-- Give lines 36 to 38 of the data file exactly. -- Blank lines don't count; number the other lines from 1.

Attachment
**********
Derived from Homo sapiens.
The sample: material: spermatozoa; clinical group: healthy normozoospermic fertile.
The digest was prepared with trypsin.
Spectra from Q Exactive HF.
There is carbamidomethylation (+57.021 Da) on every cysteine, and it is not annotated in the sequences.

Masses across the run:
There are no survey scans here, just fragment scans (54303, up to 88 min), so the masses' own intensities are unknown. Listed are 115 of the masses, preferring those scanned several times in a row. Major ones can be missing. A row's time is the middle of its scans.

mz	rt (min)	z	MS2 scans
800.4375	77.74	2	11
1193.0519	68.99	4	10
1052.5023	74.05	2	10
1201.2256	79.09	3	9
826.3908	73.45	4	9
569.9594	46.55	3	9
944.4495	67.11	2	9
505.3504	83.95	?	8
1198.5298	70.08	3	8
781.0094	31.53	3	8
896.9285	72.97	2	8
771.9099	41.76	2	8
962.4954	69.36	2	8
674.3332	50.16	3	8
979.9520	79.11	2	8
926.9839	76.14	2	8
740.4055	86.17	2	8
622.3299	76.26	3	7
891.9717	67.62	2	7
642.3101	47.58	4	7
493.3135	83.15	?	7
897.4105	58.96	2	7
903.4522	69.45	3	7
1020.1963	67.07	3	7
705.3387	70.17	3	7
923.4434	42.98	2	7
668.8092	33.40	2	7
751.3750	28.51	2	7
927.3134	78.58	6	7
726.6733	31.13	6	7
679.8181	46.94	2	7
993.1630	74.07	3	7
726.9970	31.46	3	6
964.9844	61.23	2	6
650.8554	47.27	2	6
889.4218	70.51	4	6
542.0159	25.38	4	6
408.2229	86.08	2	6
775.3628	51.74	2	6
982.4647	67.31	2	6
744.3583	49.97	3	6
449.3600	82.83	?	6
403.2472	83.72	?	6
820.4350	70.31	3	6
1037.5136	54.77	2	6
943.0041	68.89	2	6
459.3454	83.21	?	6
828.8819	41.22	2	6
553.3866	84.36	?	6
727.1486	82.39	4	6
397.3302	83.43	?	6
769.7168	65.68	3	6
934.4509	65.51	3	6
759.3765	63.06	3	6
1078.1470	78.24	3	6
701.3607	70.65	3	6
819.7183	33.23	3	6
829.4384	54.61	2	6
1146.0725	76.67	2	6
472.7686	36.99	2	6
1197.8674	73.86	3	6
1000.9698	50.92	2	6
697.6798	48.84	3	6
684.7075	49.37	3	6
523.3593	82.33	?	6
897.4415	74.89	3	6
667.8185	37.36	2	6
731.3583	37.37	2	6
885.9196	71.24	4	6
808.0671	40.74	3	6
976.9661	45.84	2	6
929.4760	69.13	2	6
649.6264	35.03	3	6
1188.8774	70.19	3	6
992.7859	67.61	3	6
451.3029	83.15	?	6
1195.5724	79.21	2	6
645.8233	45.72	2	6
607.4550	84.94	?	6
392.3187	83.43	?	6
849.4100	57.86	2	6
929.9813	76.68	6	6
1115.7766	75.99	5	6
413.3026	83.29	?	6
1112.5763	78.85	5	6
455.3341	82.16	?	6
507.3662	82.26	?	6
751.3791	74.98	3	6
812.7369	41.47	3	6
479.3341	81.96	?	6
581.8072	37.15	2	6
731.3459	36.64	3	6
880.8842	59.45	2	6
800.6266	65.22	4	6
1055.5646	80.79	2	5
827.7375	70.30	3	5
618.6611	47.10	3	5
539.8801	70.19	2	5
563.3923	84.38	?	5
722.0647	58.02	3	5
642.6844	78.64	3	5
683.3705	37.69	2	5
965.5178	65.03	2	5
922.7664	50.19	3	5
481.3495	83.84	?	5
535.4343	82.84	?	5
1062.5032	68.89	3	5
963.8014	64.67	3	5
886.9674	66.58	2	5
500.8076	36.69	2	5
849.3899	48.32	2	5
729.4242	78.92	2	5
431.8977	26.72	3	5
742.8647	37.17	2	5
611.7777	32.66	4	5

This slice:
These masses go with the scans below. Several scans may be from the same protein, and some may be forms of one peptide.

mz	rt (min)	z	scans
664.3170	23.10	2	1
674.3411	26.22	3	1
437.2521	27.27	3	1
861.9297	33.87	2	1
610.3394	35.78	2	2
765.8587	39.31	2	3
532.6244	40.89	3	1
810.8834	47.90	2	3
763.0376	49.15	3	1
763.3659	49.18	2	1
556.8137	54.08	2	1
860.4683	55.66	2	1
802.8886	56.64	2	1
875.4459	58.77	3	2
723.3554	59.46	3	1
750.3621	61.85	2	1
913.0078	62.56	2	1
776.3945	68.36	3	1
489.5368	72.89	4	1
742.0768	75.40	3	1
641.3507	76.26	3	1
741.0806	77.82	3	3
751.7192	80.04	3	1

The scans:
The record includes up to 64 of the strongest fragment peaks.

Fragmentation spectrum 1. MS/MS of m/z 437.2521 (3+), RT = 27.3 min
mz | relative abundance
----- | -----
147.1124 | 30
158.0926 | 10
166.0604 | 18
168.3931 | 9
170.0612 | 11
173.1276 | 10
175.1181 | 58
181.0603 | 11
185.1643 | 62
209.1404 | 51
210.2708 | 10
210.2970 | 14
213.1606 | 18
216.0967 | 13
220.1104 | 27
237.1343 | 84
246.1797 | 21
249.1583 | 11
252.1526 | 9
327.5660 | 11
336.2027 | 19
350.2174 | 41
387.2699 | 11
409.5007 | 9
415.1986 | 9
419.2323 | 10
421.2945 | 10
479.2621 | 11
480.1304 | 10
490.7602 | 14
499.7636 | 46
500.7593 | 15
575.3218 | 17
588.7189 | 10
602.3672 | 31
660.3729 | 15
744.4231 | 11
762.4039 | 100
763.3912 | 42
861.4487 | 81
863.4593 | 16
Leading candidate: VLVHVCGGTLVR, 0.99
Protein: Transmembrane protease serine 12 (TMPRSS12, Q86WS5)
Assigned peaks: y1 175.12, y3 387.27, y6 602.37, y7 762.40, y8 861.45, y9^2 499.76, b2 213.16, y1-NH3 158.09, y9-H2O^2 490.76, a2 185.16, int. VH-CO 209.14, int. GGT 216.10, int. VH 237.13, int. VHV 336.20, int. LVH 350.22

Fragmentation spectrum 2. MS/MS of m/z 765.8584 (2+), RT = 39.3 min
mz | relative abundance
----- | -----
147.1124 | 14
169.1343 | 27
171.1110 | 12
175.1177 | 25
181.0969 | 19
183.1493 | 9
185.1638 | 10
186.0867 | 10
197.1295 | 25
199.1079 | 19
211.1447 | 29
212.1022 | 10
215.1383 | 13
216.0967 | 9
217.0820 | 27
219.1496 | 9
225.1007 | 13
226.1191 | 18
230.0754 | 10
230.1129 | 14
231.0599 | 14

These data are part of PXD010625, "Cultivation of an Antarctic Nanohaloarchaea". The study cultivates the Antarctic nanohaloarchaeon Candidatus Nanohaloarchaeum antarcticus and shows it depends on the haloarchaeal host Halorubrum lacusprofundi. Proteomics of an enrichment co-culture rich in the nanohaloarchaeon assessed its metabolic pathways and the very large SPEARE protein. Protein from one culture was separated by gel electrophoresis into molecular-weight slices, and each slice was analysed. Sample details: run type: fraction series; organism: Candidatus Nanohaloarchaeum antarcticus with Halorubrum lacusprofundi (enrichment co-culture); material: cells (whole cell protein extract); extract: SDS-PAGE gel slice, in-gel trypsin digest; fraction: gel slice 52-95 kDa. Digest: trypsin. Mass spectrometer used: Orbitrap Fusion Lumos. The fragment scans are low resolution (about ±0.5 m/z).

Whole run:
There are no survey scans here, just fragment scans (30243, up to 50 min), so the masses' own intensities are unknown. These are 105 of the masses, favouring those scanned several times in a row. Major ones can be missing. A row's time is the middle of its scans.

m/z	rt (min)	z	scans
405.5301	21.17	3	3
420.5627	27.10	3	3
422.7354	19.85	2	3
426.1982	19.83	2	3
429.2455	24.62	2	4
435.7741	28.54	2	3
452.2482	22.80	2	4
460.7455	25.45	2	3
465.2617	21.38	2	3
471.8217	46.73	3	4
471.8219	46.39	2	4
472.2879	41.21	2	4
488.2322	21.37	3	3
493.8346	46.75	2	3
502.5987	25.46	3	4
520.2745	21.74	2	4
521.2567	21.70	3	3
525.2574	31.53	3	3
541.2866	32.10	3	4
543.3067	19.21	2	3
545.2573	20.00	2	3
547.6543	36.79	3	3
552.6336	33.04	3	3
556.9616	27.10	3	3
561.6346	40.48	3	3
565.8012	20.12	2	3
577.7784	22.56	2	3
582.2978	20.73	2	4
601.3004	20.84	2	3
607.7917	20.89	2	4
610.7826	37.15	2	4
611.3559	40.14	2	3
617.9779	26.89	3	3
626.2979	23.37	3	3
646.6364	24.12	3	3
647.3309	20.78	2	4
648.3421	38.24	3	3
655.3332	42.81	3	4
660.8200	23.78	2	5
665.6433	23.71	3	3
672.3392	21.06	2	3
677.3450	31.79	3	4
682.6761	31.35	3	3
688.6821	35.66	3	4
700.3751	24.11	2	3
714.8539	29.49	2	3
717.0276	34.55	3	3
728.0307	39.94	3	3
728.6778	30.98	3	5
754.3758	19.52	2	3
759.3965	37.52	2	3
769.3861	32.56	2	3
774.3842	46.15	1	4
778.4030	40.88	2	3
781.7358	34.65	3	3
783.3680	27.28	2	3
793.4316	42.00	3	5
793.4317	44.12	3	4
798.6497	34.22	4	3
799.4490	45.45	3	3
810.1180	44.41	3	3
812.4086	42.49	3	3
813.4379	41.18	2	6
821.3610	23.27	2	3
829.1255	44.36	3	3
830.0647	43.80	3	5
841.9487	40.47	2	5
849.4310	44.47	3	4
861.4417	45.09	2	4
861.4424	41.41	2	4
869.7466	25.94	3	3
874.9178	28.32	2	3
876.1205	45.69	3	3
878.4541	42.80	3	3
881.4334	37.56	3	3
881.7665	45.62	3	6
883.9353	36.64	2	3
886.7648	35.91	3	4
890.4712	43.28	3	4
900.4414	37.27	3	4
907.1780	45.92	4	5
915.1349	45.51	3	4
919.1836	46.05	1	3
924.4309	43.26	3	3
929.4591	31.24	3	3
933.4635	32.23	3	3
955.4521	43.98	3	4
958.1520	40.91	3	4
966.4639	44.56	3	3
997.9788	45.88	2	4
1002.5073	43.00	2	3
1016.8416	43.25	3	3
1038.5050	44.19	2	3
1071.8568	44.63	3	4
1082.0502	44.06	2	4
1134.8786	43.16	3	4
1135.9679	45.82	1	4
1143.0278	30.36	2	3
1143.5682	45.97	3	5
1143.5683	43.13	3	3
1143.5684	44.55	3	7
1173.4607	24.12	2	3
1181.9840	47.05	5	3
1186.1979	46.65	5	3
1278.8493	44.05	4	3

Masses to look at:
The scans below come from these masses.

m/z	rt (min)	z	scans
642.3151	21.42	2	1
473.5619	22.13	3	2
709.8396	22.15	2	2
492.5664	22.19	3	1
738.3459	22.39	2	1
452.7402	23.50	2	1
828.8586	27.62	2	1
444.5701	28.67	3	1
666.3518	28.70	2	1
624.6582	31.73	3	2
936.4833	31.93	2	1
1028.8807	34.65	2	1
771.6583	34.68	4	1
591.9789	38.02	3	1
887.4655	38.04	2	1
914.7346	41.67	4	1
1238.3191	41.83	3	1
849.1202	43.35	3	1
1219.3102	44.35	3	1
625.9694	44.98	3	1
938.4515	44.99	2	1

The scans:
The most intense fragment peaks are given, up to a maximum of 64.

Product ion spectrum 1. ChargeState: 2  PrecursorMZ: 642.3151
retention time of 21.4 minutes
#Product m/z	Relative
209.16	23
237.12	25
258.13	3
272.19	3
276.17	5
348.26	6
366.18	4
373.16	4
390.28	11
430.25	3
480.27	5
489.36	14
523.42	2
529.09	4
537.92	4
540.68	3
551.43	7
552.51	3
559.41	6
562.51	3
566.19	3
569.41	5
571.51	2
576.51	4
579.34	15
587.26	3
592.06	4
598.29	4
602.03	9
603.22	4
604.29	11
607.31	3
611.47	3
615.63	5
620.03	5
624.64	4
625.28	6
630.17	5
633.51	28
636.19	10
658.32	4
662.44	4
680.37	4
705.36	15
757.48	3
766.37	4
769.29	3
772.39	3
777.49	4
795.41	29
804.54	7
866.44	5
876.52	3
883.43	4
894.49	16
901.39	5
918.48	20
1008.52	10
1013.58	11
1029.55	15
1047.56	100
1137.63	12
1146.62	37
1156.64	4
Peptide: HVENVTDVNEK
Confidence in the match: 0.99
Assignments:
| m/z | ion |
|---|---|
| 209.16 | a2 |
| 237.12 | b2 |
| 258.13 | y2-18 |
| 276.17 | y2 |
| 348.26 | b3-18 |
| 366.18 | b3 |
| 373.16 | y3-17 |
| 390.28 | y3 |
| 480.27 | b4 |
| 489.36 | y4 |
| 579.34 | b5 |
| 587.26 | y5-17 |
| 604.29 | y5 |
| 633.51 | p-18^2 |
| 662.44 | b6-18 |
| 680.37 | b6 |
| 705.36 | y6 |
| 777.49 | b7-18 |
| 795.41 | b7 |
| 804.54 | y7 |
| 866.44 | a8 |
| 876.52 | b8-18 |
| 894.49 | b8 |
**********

751.3750	28.51	2	7
927.3134	78.58	6	7
726.6733	31.13	6	7